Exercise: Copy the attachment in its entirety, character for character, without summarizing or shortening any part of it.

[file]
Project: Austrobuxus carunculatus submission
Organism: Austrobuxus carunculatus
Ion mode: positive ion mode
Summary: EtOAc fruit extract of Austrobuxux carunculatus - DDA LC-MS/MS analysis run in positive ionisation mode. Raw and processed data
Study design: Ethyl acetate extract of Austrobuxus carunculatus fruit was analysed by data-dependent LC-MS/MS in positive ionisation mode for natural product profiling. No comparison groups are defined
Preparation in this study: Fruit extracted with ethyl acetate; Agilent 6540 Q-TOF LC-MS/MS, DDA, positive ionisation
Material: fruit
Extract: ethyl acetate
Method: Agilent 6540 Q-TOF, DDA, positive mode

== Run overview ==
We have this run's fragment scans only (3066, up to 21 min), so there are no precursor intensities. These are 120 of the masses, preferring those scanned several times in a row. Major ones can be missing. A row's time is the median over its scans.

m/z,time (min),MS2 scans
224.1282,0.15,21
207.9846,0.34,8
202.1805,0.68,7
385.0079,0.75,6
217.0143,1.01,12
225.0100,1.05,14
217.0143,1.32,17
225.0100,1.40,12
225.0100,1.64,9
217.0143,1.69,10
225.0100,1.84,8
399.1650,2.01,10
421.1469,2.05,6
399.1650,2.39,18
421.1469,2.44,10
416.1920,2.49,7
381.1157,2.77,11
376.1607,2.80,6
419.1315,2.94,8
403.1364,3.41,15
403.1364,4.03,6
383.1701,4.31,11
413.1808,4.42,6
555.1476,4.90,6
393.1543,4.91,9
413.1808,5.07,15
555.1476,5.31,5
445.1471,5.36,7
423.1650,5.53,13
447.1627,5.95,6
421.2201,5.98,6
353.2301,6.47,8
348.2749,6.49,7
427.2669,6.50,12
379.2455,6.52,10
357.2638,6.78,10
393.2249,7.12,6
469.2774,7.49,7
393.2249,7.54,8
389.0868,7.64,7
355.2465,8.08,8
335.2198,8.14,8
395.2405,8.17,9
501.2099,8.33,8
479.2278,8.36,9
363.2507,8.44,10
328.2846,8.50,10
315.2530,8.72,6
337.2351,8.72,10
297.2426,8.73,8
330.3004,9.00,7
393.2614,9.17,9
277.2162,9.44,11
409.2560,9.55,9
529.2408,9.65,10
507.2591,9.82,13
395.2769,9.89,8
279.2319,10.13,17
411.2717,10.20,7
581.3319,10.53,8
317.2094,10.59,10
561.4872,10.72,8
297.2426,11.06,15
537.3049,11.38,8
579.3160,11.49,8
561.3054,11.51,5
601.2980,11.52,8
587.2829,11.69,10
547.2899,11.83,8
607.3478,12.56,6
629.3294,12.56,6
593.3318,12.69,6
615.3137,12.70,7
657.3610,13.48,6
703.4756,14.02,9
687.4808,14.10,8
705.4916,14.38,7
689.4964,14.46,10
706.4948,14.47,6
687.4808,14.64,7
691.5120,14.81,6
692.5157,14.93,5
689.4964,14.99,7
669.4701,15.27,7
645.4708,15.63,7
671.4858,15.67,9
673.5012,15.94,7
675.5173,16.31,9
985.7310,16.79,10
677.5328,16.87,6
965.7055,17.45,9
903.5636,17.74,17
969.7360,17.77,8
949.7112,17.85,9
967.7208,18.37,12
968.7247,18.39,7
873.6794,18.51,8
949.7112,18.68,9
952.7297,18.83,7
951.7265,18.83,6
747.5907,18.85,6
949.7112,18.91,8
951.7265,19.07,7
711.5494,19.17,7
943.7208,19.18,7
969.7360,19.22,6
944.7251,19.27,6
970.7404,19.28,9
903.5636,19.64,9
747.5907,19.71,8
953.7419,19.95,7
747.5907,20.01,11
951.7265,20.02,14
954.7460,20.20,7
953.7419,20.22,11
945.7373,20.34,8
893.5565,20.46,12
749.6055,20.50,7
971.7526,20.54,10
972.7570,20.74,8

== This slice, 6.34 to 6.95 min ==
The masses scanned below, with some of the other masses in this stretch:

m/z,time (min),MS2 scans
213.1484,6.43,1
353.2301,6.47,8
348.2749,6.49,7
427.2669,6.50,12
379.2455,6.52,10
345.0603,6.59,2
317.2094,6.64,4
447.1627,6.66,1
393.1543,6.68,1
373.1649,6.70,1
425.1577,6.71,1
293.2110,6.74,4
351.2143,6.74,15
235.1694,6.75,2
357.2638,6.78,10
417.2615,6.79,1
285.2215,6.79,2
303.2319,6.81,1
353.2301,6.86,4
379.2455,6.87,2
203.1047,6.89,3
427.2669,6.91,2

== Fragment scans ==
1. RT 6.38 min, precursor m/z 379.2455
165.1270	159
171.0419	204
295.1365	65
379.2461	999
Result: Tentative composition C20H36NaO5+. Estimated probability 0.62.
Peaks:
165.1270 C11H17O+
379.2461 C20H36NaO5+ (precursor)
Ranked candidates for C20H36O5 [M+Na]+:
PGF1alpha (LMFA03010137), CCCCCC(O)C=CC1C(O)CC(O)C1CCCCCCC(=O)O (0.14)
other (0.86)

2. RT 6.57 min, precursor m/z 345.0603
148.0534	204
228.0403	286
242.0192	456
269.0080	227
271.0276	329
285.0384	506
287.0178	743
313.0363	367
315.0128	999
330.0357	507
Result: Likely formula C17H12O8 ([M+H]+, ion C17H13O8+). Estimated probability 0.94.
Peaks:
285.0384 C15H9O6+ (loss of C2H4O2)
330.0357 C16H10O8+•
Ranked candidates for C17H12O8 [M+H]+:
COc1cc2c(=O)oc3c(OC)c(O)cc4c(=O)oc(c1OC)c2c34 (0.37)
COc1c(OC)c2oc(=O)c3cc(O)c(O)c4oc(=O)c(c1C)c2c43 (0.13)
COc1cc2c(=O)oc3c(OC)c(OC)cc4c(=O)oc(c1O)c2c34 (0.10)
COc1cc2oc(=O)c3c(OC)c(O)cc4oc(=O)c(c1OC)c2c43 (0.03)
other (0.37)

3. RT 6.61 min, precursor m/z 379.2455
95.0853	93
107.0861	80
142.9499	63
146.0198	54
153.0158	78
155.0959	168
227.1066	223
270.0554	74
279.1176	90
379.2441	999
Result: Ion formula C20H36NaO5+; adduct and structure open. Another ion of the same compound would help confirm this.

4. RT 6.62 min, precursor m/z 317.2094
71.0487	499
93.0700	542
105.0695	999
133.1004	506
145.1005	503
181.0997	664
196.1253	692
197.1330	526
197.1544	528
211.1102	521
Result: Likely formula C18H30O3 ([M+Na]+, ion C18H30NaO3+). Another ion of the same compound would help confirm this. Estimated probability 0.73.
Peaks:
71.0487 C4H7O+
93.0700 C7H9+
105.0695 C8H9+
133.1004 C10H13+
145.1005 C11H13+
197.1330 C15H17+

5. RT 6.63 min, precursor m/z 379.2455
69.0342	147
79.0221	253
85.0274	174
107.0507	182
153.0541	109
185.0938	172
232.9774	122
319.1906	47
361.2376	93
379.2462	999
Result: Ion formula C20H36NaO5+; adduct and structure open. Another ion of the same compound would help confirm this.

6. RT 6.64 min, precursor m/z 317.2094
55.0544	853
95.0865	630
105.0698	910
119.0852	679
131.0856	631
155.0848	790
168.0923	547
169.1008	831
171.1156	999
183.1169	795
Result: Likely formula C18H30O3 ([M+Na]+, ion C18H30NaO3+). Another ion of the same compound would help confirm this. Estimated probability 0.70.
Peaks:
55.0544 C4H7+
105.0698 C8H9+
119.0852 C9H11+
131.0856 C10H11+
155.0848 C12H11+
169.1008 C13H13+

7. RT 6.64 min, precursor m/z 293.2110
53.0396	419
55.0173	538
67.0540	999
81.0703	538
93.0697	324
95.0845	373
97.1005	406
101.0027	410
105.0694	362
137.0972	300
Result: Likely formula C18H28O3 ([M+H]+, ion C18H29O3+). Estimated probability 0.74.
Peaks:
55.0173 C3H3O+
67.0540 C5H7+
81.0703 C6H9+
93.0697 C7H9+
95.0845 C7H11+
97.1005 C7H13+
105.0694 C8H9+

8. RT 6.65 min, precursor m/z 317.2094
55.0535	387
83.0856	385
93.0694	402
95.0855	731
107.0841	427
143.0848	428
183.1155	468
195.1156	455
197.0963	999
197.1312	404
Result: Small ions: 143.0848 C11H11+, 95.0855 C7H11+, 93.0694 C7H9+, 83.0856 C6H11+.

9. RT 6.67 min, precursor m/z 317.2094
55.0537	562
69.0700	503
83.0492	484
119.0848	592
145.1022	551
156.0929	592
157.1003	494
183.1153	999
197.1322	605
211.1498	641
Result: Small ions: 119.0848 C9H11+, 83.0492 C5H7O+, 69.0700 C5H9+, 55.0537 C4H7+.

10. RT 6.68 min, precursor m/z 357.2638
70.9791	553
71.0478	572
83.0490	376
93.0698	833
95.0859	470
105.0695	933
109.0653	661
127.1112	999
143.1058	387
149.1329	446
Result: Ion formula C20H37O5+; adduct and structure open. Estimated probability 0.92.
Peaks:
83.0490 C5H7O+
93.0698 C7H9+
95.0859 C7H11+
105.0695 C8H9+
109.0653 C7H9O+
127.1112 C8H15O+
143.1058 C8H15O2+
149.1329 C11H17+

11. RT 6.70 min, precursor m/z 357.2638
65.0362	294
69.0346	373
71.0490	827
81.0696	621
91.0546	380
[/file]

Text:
Project: Austrobuxus carunculatus submission
Organism: Austrobuxus carunculatus
Ion mode: positive ion mode
Summary: EtOAc fruit extract of Austrobuxux carunculatus - DDA LC-MS/MS analysis run in positive ionisation mode. Raw and processed data
Study design: Ethyl acetate extract of Austrobuxus carunculatus fruit was analysed by data-dependent LC-MS/MS in positive ionisation mode for natural product profiling. No comparison groups are defined
Preparation in this study: Fruit extracted with ethyl acetate; Agilent 6540 Q-TOF LC-MS/MS, DDA, positive ionisation
Material: fruit
Extract: ethyl acetate
Method: Agilent 6540 Q-TOF, DDA, positive mode

== Run overview ==
We have this run's fragment scans only (3066, up to 21 min), so there are no precursor intensities. These are 120 of the masses, preferring those scanned several times in a row. Major ones can be missing. A row's time is the median over its scans.

m/z,time (min),MS2 scans
224.1282,0.15,21
207.9846,0.34,8
202.1805,0.68,7
385.0079,0.75,6
217.0143,1.01,12
225.0100,1.05,14
217.0143,1.32,17
225.0100,1.40,12
225.0100,1.64,9
217.0143,1.69,10
225.0100,1.84,8
399.1650,2.01,10
421.1469,2.05,6
399.1650,2.39,18
421.1469,2.44,10
416.1920,2.49,7
381.1157,2.77,11
376.1607,2.80,6
419.1315,2.94,8
403.1364,3.41,15
403.1364,4.03,6
383.1701,4.31,11
413.1808,4.42,6
555.1476,4.90,6
393.1543,4.91,9
413.1808,5.07,15
555.1476,5.31,5
445.1471,5.36,7
423.1650,5.53,13
447.1627,5.95,6
421.2201,5.98,6
353.2301,6.47,8
348.2749,6.49,7
427.2669,6.50,12
379.2455,6.52,10
357.2638,6.78,10
393.2249,7.12,6
469.2774,7.49,7
393.2249,7.54,8
389.0868,7.64,7
355.2465,8.08,8
335.2198,8.14,8
395.2405,8.17,9
501.2099,8.33,8
479.2278,8.36,9
363.2507,8.44,10
328.2846,8.50,10
315.2530,8.72,6
337.2351,8.72,10
297.2426,8.73,8
330.3004,9.00,7
393.2614,9.17,9
277.2162,9.44,11
409.2560,9.55,9
529.2408,9.65,10
507.2591,9.82,13
395.2769,9.89,8
279.2319,10.13,17
411.2717,10.20,7
581.3319,10.53,8
317.2094,10.59,10
561.4872,10.72,8
297.2426,11.06,15
537.3049,11.38,8
579.3160,11.49,8
561.3054,11.51,5
601.2980,11.52,8
587.2829,11.69,10
547.2899,11.83,8
607.3478,12.56,6
629.3294,12.56,6
593.3318,12.69,6
615.3137,12.70,7
657.3610,13.48,6
703.4756,14.02,9
687.4808,14.10,8
705.4916,14.38,7
689.4964,14.46,10
706.4948,14.47,6
687.4808,14.64,7
691.5120,14.81,6
692.5157,14.93,5
689.4964,14.99,7
669.4701,15.27,7
645.4708,15.63,7
671.4858,15.67,9
673.5012,15.94,7
675.5173,16.31,9
985.7310,16.79,10
677.5328,16.87,6
965.7055,17.45,9
903.5636,17.74,17
969.7360,17.77,8
949.7112,17.85,9
967.7208,18.37,12
968.7247,18.39,7
873.6794,18.51,8
949.7112,18.68,9
952.7297,18.83,7
951.7265,18.83,6
747.5907,18.85,6
949.7112,18.91,8
951.7265,19.07,7
711.5494,19.17,7
943.7208,19.18,7
969.7360,19.22,6
944.7251,19.27,6
970.7404,19.28,9
903.5636,19.64,9
747.5907,19.71,8
953.7419,19.95,7
747.5907,20.01,11
951.7265,20.02,14
954.7460,20.20,7
953.7419,20.22,11
945.7373,20.34,8
893.5565,20.46,12
749.6055,20.50,7
971.7526,20.54,10
972.7570,20.74,8

== This slice, 6.34 to 6.95 min ==
The masses scanned below, with some of the other masses in this stretch:

m/z,time (min),MS2 scans
213.1484,6.43,1
353.2301,6.47,8
348.2749,6.49,7
427.2669,6.50,12
379.2455,6.52,10
345.0603,6.59,2
317.2094,6.64,4
447.1627,6.66,1
393.1543,6.68,1
373.1649,6.70,1
425.1577,6.71,1
293.2110,6.74,4
351.2143,6.74,15
235.1694,6.75,2
357.2638,6.78,10
417.2615,6.79,1
285.2215,6.79,2
303.2319,6.81,1
353.2301,6.86,4
379.2455,6.87,2
203.1047,6.89,3
427.2669,6.91,2

== Fragment scans ==
1. RT 6.38 min, precursor m/z 379.2455
165.1270	159
171.0419	204
295.1365	65
379.2461	999
Result: Tentative composition C20H36NaO5+. Estimated probability 0.62.
Peaks:
165.1270 C11H17O+
379.2461 C20H36NaO5+ (precursor)
Ranked candidates for C20H36O5 [M+Na]+:
PGF1alpha (LMFA03010137), CCCCCC(O)C=CC1C(O)CC(O)C1CCCCCCC(=O)O (0.14)
other (0.86)

2. RT 6.57 min, precursor m/z 345.0603
148.0534	204
228.0403	286
242.0192	456
269.0080	227
271.0276	329
285.0384	506
287.0178	743
313.0363	367
315.0128	999
330.0357	507
Result: Likely formula C17H12O8 ([M+H]+, ion C17H13O8+). Estimated probability 0.94.
Peaks:
285.0384 C15H9O6+ (loss of C2H4O2)
330.0357 C16H10O8+•
Ranked candidates for C17H12O8 [M+H]+:
COc1cc2c(=O)oc3c(OC)c(O)cc4c(=O)oc(c1OC)c2c34 (0.37)
COc1c(OC)c2oc(=O)c3cc(O)c(O)c4oc(=O)c(c1C)c2c43 (0.13)
COc1cc2c(=O)oc3c(OC)c(OC)cc4c(=O)oc(c1O)c2c34 (0.10)
COc1cc2oc(=O)c3c(OC)c(O)cc4oc(=O)c(c1OC)c2c43 (0.03)
other (0.37)

3. RT 6.61 min, precursor m/z 379.2455
95.0853	93
107.0861	80
142.9499	63
146.0198	54
153.0158	78
155.0959	168
227.1066	223
270.0554	74
279.1176	90
379.2441	999
Result: Ion formula C20H36NaO5+; adduct and structure open. Another ion of the same compound would help confirm this.

4. RT 6.62 min, precursor m/z 317.2094
71.0487	499
93.0700	542
105.0695	999
133.1004	506
145.1005	503
181.0997	664
196.1253	692
197.1330	526
197.1544	528
211.1102	521
Result: Likely formula C18H30O3 ([M+Na]+, ion C18H30NaO3+). Another ion of the same compound would help confirm this. Estimated probability 0.73.
Peaks:
71.0487 C4H7O+
93.0700 C7H9+
105.0695 C8H9+
133.1004 C10H13+
145.1005 C11H13+
197.1330 C15H17+

5. RT 6.63 min, precursor m/z 379.2455
69.0342	147
79.0221	253
85.0274	174
107.0507	182
153.0541	109
185.0938	172
232.9774	122
319.1906	47
361.2376	93
379.2462	999
Result: Ion formula C20H36NaO5+; adduct and structure open. Another ion of the same compound would help confirm this.

6. RT 6.64 min, precursor m/z 317.2094
55.0544	853
95.0865	630
105.0698	910
119.0852	679
131.0856	631
155.0848	790
168.0923	547
169.1008	831
171.1156	999
183.1169	795
Result: Likely formula C18H30O3 ([M+Na]+, ion C18H30NaO3+). Another ion of the same compound would help confirm this. Estimated probability 0.70.
Peaks:
55.0544 C4H7+
105.0698 C8H9+
119.0852 C9H11+
131.0856 C10H11+
155.0848 C12H11+
169.1008 C13H13+

7. RT 6.64 min, precursor m/z 293.2110
53.0396	419
55.0173	538
67.0540	999
81.0703	538
93.0697	324
95.0845	373
97.1005	406
101.0027	410
105.0694	362
137.0972	300
Result: Likely formula C18H28O3 ([M+H]+, ion C18H29O3+). Estimated probability 0.74.
Peaks:
55.0173 C3H3O+
67.0540 C5H7+
81.0703 C6H9+
93.0697 C7H9+
95.0845 C7H11+
97.1005 C7H13+
105.0694 C8H9+

8. RT 6.65 min, precursor m/z 317.2094
55.0535	387
83.0856	385
93.0694	402
95.0855	731
107.0841	427
143.0848	428
183.1155	468
195.1156	455
197.0963	999
197.1312	404
Result: Small ions: 143.0848 C11H11+, 95.0855 C7H11+, 93.0694 C7H9+, 83.0856 C6H11+.

9. RT 6.67 min, precursor m/z 317.2094
55.0537	562
69.0700	503
83.0492	484
119.0848	592
145.1022	551
156.0929	592
157.1003	494
183.1153	999
197.1322	605
211.1498	641
Result: Small ions: 119.0848 C9H11+, 83.0492 C5H7O+, 69.0700 C5H9+, 55.0537 C4H7+.

10. RT 6.68 min, precursor m/z 357.2638
70.9791	553
71.0478	572
83.0490	376
93.0698	833
95.0859	470
105.0695	933
109.0653	661
127.1112	999
143.1058	387
149.1329	446
Result: Ion formula C20H37O5+; adduct and structure open. Estimated probability 0.92.
Peaks:
83.0490 C5H7O+
93.0698 C7H9+
95.0859 C7H11+
105.0695 C8H9+
109.0653 C7H9O+
127.1112 C8H15O+
143.1058 C8H15O2+
149.1329 C11H17+

11. RT 6.70 min, precursor m/z 357.2638
65.0362	294
69.0346	373
71.0490	827
81.0696	621
91.0546	380